Buffett has observed that Wells Fargo’s BPS growth has been greater than that of Berkshire all through the period in question. “You’da thunk BRK woulda done better than a major bank with tons of mortgages,” The Brooklyn Investor adds. But it didn’t.
These figures provide support for Buffett’s investing style. While a stock that has lost 75 percent of its value is unacceptable for a conservative portfolio, it is not for Warren Buffett. Stock price movements do not concern him particularly. He believes that the underlying health of the business is more important than stock price movements on a daily or monthly basis. His opinion is that stock prices will match the value of the business over time, according to the The Brooklyn Investor, and therefore a temporary loss of capital due to stock market volatility is not concerning.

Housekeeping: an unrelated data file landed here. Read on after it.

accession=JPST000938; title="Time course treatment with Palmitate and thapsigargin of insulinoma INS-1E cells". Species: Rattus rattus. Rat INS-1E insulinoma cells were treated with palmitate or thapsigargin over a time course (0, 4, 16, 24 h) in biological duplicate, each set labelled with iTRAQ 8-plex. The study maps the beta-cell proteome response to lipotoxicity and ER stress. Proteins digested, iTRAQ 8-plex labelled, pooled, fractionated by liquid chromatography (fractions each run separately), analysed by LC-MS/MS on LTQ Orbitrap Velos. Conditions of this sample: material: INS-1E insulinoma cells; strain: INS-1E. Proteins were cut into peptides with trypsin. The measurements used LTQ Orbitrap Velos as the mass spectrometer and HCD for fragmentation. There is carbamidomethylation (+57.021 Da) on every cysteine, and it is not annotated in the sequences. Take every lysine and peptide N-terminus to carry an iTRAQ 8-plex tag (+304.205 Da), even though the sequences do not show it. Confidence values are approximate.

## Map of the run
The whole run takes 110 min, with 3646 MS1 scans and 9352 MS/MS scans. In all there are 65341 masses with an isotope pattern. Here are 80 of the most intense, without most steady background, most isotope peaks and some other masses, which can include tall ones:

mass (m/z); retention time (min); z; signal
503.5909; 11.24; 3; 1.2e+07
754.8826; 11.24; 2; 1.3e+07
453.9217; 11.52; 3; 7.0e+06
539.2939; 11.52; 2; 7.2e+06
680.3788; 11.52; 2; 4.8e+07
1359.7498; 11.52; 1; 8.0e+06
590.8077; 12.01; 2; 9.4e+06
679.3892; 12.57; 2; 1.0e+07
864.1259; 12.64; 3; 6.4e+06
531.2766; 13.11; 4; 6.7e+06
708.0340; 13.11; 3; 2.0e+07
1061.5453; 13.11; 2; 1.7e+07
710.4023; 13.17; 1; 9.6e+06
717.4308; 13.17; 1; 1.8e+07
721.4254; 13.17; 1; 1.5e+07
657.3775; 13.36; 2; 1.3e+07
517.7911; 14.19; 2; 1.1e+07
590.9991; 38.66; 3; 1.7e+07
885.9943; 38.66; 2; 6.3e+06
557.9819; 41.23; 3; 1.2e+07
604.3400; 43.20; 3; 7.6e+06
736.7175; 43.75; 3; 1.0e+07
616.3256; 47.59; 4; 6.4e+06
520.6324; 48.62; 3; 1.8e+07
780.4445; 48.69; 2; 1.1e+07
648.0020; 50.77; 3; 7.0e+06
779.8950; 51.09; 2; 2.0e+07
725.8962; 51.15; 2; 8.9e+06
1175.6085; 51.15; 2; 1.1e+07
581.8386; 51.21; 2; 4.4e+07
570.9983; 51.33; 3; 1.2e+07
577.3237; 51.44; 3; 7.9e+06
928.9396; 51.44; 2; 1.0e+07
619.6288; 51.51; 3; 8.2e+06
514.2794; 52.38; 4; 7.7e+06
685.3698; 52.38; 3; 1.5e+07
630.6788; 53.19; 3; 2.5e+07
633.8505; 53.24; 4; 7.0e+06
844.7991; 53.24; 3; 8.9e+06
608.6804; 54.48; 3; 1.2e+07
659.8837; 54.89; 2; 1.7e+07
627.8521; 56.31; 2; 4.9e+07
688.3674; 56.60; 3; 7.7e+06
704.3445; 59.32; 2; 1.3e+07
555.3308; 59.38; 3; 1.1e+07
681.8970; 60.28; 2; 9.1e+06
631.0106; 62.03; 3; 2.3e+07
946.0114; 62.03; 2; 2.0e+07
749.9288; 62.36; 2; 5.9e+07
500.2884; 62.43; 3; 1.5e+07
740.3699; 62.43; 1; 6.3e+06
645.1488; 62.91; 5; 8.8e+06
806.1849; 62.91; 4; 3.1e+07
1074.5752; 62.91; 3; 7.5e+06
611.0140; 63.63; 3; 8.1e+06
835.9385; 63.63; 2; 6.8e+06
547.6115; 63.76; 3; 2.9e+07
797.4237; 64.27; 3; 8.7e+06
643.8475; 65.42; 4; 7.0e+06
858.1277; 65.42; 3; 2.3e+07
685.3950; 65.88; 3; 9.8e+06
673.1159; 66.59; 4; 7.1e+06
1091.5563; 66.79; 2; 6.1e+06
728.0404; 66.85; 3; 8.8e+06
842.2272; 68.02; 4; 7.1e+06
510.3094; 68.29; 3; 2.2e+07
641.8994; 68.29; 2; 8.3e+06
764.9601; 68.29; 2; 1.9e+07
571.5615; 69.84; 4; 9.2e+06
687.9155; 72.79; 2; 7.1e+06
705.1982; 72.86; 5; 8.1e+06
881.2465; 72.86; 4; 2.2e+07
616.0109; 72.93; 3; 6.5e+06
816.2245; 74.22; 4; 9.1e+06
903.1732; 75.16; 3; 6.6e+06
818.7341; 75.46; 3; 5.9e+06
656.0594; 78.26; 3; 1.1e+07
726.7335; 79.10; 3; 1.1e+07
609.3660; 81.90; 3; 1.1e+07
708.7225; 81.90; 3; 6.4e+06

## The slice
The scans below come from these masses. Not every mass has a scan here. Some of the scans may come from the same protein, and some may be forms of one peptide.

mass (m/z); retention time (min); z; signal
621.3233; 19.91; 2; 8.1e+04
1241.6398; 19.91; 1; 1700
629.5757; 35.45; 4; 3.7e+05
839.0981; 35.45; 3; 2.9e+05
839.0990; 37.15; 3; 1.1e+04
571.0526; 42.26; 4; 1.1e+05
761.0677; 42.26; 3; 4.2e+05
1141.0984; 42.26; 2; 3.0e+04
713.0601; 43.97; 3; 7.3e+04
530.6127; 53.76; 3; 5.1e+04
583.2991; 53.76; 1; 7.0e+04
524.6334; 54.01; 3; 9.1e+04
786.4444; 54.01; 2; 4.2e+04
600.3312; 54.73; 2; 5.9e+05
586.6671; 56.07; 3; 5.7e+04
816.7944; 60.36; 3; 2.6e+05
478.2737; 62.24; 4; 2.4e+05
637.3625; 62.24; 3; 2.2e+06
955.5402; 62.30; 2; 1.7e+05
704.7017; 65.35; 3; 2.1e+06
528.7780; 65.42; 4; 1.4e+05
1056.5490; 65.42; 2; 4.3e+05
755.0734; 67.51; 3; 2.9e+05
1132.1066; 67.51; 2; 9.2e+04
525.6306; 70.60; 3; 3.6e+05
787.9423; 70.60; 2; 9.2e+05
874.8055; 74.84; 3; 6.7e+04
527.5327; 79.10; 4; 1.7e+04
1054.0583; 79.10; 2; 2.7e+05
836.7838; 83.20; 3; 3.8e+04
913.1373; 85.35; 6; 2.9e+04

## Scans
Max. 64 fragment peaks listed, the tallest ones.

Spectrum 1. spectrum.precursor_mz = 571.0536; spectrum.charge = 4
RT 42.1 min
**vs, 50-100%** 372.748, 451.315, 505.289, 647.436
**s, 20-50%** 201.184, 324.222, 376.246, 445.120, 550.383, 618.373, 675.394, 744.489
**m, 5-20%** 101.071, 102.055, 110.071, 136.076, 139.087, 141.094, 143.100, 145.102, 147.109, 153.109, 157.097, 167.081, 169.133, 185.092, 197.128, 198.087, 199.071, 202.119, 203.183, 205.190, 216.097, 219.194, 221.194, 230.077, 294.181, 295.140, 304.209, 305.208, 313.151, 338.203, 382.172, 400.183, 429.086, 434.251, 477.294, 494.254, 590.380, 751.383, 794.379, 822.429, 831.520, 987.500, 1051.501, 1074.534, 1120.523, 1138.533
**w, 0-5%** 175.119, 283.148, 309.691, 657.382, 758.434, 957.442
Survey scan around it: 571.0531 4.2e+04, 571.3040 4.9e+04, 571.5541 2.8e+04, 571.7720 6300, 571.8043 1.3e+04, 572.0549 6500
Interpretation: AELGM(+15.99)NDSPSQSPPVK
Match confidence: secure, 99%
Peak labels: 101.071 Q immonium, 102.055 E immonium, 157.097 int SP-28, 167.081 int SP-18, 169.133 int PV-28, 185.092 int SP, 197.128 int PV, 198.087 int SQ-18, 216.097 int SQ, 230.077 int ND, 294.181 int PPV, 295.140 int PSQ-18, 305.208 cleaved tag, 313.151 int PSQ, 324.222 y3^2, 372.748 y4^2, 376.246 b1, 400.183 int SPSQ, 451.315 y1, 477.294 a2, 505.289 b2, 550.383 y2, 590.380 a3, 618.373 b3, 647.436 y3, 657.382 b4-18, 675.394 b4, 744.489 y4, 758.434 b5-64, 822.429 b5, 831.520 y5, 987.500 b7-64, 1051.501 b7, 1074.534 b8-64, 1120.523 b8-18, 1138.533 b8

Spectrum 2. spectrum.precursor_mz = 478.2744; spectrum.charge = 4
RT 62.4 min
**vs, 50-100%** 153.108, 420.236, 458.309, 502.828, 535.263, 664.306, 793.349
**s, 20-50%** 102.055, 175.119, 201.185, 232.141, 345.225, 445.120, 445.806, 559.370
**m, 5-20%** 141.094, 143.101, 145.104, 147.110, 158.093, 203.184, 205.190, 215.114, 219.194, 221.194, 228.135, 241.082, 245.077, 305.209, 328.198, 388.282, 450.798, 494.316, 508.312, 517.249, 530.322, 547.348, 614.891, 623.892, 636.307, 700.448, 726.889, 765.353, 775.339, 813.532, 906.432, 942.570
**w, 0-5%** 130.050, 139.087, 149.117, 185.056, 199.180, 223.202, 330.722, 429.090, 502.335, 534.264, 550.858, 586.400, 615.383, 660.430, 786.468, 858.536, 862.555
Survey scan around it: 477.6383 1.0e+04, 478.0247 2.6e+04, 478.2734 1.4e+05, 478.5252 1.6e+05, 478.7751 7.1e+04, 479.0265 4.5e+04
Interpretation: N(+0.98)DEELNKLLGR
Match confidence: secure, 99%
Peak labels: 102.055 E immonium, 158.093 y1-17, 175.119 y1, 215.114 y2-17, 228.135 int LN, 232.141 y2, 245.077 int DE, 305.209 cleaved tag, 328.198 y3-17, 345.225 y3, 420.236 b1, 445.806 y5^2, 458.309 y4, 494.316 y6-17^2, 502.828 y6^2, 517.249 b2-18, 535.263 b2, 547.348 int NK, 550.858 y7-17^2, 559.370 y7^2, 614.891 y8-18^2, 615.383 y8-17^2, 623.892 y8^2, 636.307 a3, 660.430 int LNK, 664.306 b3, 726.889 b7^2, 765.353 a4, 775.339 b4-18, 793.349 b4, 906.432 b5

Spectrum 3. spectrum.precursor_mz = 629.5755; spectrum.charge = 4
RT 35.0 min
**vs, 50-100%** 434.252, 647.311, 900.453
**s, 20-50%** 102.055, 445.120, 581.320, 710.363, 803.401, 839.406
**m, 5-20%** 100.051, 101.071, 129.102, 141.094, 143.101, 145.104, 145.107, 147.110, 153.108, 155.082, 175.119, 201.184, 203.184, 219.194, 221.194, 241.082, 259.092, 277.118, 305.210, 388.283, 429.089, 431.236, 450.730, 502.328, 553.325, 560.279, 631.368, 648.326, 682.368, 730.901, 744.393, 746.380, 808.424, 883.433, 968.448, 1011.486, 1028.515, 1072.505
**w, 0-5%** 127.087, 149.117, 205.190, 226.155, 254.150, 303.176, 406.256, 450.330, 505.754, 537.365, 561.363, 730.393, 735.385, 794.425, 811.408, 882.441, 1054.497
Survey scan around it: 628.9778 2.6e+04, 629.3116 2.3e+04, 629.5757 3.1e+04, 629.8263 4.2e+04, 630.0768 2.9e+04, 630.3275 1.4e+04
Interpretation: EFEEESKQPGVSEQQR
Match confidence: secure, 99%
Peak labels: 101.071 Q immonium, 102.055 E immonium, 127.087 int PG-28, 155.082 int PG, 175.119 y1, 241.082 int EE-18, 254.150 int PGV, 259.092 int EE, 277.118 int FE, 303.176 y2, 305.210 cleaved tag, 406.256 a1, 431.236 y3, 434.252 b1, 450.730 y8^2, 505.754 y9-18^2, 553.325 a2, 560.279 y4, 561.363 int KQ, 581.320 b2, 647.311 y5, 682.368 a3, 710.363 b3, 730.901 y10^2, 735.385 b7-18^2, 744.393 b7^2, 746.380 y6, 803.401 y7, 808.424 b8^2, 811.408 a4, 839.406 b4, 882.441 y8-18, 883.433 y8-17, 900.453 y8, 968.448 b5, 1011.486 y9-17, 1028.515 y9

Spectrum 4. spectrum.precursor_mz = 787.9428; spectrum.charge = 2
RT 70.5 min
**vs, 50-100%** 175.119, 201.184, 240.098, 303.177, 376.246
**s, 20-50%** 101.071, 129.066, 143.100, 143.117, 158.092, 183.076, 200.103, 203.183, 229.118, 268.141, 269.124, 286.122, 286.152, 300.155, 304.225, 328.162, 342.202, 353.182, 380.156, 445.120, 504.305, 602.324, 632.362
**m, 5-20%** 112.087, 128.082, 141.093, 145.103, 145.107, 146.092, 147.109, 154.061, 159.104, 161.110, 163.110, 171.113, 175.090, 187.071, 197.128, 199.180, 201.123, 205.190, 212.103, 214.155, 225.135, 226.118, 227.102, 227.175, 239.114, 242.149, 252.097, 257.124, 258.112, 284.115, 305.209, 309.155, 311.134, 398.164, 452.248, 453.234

Instead of buying back shares, Berkshire Hathaway plans to raise more capital. A filing submitted with the U.S. Securities and Exchange Commission on Monday shows that the company has decided to issue an undisclosed amount of senior unsecured debt beginning February 1. As no reason was given for the issuance, speculation regarding Buffett’s plans are rampant.